Like Paul, according to Peter, seeing the stark contrast between our dying world and the imperishable glory to come changes everything. Let me give you just a few examples.
How about contentment? The struggle to find contentment is a universal problem. We’re discontent because all of our clothing is old and ragged. When we finally have newer clothing, we’re discontent because it doesn’t fit perfectly. When we get clothing that fits better, we’re discontent because it isn’t the latest style. When we get the latest style of clothing, we’re discontent because our neighbor has even nicer clothing. When we get the same name brand as our neighbor, we’re discontent because eventually even name-brand clothing gets out of style, old, and ragged.
Generally speaking, we’re discontent because our baseline expectation of the world is comfort, convenience, and control. The trouble is, death destroys our comfort, convenience, and control. In turn, we’re unhappy because things aren’t what we expected or wanted.
Awareness of death moves our baseline. When we acknowledge what death is doing in this world, we can’t be surprised or troubled because we knew it was coming. Furthermore, we won’t rely on fleeting things to support our satisfaction. Instead, our eyes will remain fixed on Christ and his promises. We look for satisfaction in him.
How about envy? This is another universal struggle. We tend to covet what other people have, but confronting mortality changes our perspective.
Imagine you and a friend are taking a trip together. Once you arrive to the airport, you find out the plane is overbooked. Your friend now gets to sit in first class with comfortable seats, plenty of leg room, and a nice meal. You, however, have to sit at the back of the plane next to a smelly bathroom between two rather large men. You have no leg room, and you’ll be lucky to get a small bag of peanuts. There’s a pretty good chance you’ll envy your friend.
Now imagine how things would change if the engines on that plane suddenly failed, and it began a steep nosedive toward the ground. Your accurate awareness of death would quickly eliminate all feelings of envy.
How about anxiety? How does numbering our days help us overcome anxiety?
Dietrich Bonhoeffer offers this insight into the root of our anxiety. He says, “Worry is always directed toward tomorrow.” We worry because we have certain expectations about the future, but at the same time, we don’t know what the future holds for us. As Jesus taught in his Sermon on the Mount, we are basically adding trouble to the present with worry over trouble that may not even come in the future. Jesus said, “Do not be anxious about tomorrow, for tomorrow will be anxious for itself. Sufficient for the day is its own trouble” (Mt 6:34). We get anxious because tomorrow may not be what we want it to be, but death reminds that it won’t matter anyhow.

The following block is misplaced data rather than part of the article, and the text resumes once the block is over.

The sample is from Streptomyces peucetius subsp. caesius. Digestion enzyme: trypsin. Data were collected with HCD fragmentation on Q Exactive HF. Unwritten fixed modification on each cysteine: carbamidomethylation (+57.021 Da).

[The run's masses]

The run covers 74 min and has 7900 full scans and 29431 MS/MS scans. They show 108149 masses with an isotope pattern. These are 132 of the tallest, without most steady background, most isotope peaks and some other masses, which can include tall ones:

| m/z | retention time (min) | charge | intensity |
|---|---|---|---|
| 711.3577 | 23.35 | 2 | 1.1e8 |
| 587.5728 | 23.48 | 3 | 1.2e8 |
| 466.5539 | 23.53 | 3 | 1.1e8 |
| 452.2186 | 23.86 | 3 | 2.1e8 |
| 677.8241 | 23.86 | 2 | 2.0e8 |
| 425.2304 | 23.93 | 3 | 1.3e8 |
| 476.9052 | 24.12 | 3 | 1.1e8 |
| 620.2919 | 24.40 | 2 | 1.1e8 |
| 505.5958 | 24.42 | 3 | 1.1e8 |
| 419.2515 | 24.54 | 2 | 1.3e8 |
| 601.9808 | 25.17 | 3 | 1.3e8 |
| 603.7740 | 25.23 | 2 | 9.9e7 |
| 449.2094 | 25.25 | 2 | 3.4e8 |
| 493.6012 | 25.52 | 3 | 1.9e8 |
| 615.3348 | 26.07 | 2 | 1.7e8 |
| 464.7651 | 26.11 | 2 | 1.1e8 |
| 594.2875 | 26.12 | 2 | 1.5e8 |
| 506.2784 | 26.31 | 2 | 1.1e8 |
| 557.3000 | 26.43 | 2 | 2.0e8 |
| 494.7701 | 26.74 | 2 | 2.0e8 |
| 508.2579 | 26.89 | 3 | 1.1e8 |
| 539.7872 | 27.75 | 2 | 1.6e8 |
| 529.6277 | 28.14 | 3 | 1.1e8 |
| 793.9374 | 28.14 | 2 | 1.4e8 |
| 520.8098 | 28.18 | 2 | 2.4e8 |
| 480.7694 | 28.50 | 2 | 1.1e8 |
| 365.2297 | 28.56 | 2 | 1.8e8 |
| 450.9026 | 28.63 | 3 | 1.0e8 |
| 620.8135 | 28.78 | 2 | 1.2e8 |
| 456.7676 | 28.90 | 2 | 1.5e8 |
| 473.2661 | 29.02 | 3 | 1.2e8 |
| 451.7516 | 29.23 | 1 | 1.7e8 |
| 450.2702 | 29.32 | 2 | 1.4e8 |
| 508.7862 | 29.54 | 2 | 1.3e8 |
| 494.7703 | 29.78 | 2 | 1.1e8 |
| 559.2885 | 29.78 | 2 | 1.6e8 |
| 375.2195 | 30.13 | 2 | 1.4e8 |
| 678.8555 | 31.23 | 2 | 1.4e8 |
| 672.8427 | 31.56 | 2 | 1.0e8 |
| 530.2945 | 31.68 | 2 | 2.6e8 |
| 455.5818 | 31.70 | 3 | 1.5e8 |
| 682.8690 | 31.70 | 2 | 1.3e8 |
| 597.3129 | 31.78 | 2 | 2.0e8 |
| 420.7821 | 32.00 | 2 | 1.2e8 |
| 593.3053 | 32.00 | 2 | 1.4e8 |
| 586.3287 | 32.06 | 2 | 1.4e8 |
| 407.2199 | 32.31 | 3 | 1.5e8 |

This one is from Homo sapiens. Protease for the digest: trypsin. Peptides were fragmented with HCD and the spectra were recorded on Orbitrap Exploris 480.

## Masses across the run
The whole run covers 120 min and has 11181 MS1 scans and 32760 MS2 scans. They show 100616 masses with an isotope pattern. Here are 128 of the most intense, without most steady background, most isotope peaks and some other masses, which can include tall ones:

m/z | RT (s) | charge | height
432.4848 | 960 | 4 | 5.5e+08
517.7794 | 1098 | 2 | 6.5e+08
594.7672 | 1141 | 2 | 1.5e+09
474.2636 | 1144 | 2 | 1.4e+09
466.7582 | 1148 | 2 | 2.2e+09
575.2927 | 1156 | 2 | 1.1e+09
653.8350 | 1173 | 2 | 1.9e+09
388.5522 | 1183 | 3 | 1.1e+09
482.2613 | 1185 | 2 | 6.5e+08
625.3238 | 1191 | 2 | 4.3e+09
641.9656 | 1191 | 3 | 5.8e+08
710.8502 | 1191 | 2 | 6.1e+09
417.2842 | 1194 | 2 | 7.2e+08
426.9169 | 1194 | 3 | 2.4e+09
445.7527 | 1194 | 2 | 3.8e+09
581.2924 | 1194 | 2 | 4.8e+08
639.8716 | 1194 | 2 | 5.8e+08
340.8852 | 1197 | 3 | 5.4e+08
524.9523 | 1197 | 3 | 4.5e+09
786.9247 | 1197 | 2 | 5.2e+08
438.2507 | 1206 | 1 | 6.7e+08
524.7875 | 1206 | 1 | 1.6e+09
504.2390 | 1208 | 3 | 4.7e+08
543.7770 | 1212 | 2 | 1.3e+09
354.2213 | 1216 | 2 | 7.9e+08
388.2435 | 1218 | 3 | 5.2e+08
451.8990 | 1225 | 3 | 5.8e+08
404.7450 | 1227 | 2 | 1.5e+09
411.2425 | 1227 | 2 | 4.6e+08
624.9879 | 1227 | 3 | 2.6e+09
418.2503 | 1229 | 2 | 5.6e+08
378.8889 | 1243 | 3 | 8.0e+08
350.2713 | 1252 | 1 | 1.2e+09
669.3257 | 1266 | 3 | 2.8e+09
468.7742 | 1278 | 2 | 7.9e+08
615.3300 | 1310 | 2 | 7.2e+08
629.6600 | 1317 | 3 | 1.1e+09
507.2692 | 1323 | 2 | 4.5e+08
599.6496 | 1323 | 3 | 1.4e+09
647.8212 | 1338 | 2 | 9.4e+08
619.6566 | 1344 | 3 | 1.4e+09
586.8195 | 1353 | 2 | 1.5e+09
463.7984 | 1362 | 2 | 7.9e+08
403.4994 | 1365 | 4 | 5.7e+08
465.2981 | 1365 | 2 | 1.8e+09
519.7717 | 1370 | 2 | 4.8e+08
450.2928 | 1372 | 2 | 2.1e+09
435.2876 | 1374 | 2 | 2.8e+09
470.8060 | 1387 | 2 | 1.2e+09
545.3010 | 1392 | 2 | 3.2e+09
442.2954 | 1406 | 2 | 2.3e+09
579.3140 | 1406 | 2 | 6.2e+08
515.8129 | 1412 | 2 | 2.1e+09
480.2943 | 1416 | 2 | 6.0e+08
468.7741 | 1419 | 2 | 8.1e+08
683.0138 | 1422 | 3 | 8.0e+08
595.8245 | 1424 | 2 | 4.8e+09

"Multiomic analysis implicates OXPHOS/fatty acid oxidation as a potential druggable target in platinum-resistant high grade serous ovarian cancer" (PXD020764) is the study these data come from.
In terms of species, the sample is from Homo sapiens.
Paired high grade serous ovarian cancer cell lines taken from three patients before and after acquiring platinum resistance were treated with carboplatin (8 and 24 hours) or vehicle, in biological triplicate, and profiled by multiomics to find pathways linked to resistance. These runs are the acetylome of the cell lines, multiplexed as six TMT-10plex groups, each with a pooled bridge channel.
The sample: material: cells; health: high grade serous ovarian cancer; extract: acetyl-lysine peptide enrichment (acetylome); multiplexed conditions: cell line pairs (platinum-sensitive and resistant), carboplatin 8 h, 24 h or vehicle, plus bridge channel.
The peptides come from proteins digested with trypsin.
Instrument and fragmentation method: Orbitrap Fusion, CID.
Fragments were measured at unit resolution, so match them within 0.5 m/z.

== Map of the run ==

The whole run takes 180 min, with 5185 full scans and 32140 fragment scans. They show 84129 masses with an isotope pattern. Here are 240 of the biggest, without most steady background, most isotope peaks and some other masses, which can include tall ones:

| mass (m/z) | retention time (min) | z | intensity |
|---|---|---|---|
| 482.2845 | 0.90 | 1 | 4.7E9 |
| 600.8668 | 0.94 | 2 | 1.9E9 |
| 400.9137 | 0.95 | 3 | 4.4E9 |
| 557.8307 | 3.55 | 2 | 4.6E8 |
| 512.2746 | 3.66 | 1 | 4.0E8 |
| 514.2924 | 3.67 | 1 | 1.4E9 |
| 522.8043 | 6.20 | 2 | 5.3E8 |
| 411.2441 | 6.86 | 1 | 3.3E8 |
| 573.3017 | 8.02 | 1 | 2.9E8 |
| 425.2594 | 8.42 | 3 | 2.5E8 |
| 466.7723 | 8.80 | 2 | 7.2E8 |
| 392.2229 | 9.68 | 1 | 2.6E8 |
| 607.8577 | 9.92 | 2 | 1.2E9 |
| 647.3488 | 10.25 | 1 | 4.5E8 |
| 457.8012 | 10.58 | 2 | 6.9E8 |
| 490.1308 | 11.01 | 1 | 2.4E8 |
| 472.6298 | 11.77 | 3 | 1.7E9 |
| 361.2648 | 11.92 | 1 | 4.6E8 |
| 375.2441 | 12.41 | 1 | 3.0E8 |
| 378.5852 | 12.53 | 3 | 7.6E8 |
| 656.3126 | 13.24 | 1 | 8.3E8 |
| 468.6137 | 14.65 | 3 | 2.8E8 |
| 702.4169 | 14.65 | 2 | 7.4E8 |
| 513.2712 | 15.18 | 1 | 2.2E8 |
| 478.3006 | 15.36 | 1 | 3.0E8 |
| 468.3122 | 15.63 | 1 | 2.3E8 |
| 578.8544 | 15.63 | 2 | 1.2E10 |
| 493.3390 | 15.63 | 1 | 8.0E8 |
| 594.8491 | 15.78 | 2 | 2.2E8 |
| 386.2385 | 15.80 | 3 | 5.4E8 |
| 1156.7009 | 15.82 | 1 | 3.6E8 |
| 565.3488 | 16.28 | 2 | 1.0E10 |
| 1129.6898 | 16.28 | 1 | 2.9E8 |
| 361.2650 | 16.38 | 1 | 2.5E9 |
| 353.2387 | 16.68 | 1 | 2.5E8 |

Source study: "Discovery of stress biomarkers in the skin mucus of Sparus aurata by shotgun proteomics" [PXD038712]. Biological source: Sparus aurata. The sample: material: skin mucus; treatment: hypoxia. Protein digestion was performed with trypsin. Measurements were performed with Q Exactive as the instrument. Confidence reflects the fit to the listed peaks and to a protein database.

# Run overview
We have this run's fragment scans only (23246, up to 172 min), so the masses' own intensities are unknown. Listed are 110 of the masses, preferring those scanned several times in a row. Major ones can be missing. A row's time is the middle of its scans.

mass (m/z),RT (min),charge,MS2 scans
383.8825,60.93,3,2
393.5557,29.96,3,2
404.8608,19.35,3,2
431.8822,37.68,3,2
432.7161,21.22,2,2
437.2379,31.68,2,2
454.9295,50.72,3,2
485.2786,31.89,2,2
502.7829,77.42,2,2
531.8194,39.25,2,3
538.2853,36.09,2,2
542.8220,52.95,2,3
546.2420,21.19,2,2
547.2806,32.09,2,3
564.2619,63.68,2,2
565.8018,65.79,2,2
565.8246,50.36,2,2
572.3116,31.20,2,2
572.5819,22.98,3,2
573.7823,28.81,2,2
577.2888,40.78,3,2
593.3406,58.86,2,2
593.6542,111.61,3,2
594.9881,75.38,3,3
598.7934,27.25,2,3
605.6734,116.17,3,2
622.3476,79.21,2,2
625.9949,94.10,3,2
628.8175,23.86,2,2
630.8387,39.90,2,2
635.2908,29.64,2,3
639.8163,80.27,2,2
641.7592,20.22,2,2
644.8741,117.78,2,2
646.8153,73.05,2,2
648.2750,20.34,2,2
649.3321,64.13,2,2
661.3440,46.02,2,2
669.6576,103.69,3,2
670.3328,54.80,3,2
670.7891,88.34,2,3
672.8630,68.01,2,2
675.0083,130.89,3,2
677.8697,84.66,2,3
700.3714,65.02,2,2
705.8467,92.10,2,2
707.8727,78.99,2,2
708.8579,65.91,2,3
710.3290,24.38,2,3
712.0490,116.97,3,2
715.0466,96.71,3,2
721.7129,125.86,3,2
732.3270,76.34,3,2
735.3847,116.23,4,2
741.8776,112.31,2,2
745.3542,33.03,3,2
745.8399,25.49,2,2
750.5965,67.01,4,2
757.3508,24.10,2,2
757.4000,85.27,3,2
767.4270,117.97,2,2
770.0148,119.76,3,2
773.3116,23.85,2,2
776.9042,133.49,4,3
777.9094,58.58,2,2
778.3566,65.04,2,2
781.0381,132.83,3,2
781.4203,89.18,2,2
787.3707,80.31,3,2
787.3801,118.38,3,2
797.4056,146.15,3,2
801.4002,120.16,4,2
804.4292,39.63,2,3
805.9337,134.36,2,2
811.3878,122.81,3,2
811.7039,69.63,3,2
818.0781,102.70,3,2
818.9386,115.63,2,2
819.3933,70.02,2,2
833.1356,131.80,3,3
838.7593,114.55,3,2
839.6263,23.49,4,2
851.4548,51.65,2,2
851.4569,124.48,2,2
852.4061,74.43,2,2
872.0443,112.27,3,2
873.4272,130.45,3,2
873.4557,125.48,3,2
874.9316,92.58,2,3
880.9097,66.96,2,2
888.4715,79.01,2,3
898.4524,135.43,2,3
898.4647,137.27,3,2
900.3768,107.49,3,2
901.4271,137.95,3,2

John Paton, a 19th-century missionary, felt led to preach the gospel on an island full of cannibals. The first missionaries who attempted it were killed and eaten, so one of his older friends pleaded with him. “Don’t go,” he said. “You’ll be killed.” Paton’s friend was, of course, thinking about what this young man would lose. He had his whole life ahead of him.
You are advanced in years now, and your own prospect is soon to be laid in the grave, there to be eaten by worms; I confess to you, that if I can but live and die serving and honoring the Lord Jesus, it will make no difference to me whether I am eaten by Cannibals or by worms; and in the Great Day my Resurrection body will rise as fair as yours in the likeness of our risen Redeemer.
In short, Paton knew he didn’t know what tomorrow would bring. He didn’t know whether he’d be killed or live to an old age, but he also knew that it doesn’t ultimately matter. Death will get us sooner or later. Never mind how much time we have. How do we spend our time? That’s what relevant when we (1) learn to number our days and (2) keep our focus on the eternal weight of glory, which is beyond all comparison (2Co 4:17).
Christ the firstfruits
Throughout this series, I’ve tried to make the case that confronting our mortality is spiritually beneficially. And I’ll bring this series to an end by citing 1 Corinthians 15:22, where Paul says, “For as in Adam all die, so also in Christ shall all be made alive.” According to Paul, our solidarity with Adam in death is the necessary context to seeing and rejoicing over our solidarity with Christ in resurrected life.
Whatever disappointments, griefs, and losses we face until we ultimately breathe our last breath, we can take solace in the fact that Christ went before us. He already died and rose again victorious. Paul says, “In Christ shall all be made alive. But each in his own order: Christ the firstfruits, then at his coming those who belong to Christ” (1Co 15:22, 23).
Death may still torment us for now, but we don’t have to grieve as others do who have no hope (1Th 4:13). We’re simply waiting for our turn to rise victorious just like Christ. And when we do, we will enter into the dwelling place of God (Rev 21:3).
God will dwell with us, and we will be his people, and God himself will be with us as our God. He will wipe away every tear from our eyes, and death shall be no more, neither shall there be mourning, nor crying, nor pain anymore, for the former things have passed away. (Revelation 21:3, 4)
I’ll be out of a job, and I’ll never have been more thankful.